While there are hundreds of network protocols that may be used in an enterprise network, there are three groups where security professionals should know their “typical” behavior to compare it against any logged anomalies, which may suggest nefarious activities. Commercial tools can help with this process, but one of the most popular is Wireshark, an open-source traffic analysis tool that filters and displays data in a more user-friendly format.
Armed with a network traffic analyzer, an analyst can hunt for the following types of anomalies:
- Protocol-based: Unusual instances of DNS tunneling or suspicious HTTP headers, unrecognized TCP or UDP connections or suspicious TLS certificates
- Traffic-based: Suspicious traffic in a network such as port scans, invalid logins, remote file execution, web shell initiation, proxy bypasses and resource spikes
- Host-based: Abnormal behavior by system hosts, including upload/download volume, unusual activity time periods, new lateral movement and port profile changes
With these types of data in hand, security professionals can then diagnose system health, confirm with a breach has in-fact occurred and what to do next.
Next, in the wake of a cyberattack, performing network traffic analysis can help organizations forensically recreate a blueprint of an attack and how the attacker moved through and accessed the network. Network traffic analysis will be able to reveal timestamps, port numbers, IP addresses, hosts, malicious packets and exfiltrated files, among other data. With this information, security professionals can better understand the scope of the breach, the mechanics of the initial exploitation and the potential damage caused by the breach.
Network traffic analysis will provide an organization with when and how traffic traversed your perimeter and moved laterally through its network, as well as the hosts and tools used. Paired with logs of communication between local, cloud and external systems, an inventory of compromised systems and datasets can be captured so vulnerabilities can be patched and remediation can begin.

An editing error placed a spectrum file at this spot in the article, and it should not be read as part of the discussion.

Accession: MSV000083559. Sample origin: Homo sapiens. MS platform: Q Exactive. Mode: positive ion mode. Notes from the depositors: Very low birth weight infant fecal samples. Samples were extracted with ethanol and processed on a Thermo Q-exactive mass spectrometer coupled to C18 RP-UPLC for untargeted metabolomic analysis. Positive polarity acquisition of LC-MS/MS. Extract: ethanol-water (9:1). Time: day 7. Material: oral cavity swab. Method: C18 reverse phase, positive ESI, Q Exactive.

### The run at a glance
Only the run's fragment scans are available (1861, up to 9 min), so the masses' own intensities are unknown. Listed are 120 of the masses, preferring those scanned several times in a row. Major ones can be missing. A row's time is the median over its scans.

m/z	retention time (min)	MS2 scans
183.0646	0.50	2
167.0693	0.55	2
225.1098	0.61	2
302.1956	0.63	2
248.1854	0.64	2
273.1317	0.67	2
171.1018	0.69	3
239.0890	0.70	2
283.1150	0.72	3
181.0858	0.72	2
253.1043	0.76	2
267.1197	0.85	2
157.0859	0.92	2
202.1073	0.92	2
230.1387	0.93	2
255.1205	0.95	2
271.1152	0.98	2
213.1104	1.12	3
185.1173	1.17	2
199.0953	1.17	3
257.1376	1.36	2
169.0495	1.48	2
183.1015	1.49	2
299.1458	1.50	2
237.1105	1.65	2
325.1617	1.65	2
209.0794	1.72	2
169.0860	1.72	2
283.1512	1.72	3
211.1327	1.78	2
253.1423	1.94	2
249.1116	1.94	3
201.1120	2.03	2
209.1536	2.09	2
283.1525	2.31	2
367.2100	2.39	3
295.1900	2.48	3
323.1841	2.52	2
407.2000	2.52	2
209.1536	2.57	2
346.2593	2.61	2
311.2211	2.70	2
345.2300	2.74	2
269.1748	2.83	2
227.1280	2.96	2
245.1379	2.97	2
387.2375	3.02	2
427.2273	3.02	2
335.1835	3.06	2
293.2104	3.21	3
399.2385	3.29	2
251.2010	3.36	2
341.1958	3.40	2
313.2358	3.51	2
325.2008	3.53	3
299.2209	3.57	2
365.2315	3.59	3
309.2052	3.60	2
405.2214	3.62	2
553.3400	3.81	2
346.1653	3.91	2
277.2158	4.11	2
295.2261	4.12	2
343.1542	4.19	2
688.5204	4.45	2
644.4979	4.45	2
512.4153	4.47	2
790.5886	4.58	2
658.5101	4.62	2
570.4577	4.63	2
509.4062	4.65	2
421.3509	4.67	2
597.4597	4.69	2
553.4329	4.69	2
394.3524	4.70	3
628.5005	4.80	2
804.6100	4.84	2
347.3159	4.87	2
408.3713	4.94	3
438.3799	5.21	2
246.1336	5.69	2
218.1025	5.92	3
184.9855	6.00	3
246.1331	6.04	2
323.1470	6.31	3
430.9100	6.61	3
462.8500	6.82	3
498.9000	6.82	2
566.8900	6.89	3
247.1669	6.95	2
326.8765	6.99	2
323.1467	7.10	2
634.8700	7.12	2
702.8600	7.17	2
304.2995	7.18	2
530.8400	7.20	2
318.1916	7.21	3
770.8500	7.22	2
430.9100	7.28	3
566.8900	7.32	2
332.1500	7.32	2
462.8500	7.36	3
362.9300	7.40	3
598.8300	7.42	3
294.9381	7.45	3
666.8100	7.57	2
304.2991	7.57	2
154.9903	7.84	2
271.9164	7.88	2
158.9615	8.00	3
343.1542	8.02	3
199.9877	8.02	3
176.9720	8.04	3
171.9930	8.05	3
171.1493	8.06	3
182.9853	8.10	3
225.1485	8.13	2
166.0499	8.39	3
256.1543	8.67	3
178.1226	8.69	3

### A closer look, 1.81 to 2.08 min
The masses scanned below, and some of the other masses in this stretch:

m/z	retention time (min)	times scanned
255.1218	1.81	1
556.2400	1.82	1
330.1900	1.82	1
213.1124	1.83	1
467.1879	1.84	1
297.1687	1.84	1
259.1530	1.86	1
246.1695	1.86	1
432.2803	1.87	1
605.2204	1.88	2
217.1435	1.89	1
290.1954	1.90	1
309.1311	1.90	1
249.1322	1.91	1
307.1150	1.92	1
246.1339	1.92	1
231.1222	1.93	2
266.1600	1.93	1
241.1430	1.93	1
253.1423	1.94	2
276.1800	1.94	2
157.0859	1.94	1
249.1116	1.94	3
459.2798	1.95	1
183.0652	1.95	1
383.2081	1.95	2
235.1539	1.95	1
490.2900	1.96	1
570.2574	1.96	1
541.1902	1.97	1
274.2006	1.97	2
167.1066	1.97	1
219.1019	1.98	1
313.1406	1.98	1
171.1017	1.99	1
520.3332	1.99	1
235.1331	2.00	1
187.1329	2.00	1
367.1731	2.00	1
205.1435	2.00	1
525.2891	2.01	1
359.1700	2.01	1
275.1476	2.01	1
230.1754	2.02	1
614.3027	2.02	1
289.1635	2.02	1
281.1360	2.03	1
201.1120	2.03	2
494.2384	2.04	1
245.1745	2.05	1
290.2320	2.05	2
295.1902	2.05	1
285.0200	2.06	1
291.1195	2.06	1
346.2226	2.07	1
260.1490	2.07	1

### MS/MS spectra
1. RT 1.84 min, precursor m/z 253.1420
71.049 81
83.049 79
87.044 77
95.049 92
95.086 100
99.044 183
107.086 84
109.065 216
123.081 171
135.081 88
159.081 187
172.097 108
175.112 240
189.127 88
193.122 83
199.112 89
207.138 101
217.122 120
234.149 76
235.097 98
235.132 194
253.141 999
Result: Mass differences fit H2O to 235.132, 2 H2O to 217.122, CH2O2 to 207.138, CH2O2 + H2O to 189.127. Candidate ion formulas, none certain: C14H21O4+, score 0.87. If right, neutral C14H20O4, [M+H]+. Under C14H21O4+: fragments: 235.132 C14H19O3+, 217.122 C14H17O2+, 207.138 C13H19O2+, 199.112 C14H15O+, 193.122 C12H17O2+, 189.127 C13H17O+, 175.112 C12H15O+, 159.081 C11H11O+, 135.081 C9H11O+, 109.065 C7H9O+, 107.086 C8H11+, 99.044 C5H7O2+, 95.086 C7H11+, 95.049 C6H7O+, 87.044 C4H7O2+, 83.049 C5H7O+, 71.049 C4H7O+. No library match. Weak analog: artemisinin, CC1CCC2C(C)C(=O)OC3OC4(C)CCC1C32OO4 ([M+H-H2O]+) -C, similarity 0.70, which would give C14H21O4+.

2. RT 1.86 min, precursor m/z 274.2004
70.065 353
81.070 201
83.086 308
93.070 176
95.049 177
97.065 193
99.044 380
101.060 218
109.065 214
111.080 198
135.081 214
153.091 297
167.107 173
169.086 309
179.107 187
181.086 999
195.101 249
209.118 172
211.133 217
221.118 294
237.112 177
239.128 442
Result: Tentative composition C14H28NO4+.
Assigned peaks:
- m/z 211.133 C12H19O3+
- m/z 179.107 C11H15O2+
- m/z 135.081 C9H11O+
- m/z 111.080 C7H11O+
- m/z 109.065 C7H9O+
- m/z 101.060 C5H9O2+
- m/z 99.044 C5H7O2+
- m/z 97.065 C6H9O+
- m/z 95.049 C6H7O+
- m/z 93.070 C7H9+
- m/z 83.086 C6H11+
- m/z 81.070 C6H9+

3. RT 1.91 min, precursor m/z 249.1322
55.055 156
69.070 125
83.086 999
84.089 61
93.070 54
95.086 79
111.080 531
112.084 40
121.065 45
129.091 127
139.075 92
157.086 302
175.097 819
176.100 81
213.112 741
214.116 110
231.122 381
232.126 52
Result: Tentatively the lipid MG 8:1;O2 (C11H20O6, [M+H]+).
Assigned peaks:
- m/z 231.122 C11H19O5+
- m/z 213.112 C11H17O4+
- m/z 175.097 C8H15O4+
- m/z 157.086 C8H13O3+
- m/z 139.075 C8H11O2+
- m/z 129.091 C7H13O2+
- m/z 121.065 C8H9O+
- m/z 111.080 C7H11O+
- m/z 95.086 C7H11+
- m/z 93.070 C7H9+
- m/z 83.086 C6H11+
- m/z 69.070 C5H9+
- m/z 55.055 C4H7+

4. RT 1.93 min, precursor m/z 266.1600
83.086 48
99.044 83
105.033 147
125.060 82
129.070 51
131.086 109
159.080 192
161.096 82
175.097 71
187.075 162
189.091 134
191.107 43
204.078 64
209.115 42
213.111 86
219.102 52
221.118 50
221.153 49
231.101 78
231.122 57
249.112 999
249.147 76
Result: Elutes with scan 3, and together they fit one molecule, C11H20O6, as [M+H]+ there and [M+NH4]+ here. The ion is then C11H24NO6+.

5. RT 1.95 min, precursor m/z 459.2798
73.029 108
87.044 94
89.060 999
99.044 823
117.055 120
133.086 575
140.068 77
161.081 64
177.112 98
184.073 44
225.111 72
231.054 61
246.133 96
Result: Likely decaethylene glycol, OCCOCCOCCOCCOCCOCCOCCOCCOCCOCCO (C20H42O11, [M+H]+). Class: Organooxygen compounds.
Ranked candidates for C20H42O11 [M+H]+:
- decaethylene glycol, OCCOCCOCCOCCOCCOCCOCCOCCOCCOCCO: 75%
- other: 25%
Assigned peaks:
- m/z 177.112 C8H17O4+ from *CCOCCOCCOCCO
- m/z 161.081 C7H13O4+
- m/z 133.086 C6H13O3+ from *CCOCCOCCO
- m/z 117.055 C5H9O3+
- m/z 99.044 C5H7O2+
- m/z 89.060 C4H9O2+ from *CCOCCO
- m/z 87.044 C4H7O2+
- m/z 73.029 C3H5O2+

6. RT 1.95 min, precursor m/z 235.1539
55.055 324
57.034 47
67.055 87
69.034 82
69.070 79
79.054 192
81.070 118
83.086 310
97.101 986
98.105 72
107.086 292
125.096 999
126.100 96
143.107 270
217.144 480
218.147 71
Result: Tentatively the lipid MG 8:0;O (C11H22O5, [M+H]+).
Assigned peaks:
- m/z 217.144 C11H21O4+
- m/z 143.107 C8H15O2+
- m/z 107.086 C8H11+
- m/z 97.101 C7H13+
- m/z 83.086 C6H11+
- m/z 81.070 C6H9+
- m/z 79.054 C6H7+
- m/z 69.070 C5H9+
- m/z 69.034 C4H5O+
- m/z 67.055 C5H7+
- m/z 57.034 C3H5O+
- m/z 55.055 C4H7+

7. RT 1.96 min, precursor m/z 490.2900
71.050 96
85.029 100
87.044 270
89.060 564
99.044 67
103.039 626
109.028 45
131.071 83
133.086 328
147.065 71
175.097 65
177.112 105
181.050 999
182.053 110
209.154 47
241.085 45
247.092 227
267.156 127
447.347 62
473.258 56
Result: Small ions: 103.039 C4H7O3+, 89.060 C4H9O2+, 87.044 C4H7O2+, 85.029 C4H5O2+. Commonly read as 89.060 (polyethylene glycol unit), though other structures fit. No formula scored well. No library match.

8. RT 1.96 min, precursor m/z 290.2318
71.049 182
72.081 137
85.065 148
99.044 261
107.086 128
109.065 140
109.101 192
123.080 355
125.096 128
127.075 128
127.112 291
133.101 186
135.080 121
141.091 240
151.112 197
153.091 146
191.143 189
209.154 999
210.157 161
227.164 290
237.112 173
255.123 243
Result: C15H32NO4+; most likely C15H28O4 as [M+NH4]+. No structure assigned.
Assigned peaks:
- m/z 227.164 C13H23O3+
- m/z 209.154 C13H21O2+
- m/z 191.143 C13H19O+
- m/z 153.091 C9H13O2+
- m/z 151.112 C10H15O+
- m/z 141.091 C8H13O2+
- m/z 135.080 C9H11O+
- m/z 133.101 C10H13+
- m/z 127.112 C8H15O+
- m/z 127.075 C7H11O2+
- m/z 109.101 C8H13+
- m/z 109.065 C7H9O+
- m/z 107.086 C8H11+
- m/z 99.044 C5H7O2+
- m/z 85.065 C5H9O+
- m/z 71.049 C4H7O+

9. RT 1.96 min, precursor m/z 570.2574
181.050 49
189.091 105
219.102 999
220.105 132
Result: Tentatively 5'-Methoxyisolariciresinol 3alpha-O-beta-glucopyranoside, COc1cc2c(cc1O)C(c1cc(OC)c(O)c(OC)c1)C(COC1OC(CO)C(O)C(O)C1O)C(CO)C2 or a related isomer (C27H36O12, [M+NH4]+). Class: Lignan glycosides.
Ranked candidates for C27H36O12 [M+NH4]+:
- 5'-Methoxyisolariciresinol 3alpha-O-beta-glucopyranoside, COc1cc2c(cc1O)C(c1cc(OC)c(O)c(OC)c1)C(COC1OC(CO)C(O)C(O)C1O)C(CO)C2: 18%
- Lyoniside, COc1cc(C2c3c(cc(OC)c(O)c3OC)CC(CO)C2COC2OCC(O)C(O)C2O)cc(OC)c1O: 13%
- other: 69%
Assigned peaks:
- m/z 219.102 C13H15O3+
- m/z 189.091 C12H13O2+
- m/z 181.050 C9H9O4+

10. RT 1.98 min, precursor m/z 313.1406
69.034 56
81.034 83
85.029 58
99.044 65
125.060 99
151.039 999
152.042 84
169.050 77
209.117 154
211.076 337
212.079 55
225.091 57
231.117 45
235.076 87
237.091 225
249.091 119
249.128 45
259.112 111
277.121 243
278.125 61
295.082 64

As the incident response cycle continues, network traffic analysis is able to inform an organization as it makes decisions on how and when to mitigate risk to their network. While an attacker may have used zero-day exploits, VPN connections and encrypted traffic, network analysis will still review to analysts the machines or hosts used as well as the IP address and ports processing the network traffic.
Armed with this amount of information and knowledge of exploited databases, an organization can begin to deploy responses to stop the attack, mitigate damage and close any security gaps that may have enabled the breach.
Conclusion: Bringing it all together
Network traffic analysis is both an ongoing discipline and a key part of incident response and forensics in the wake of a cyberattack. Network traffic analysis and the tools that enable it provides organizations with the ability to sort through countless amounts of data, drill down to key protocols, hosts and actions, and recreate and trace an attack back to its original source.
Armed with this information, organizations can help to prevent future attacks by closing vulnerabilities and introducing additional data that can be used in predictive modeling to hopefully prevent it from happening again.
- Wireshark, Wireshark Foundation
- A Summary of Network Traffic Monitoring and Analysis Techniques, Alisha Cecil
- Network Situational Awareness, Carnegie Mellon University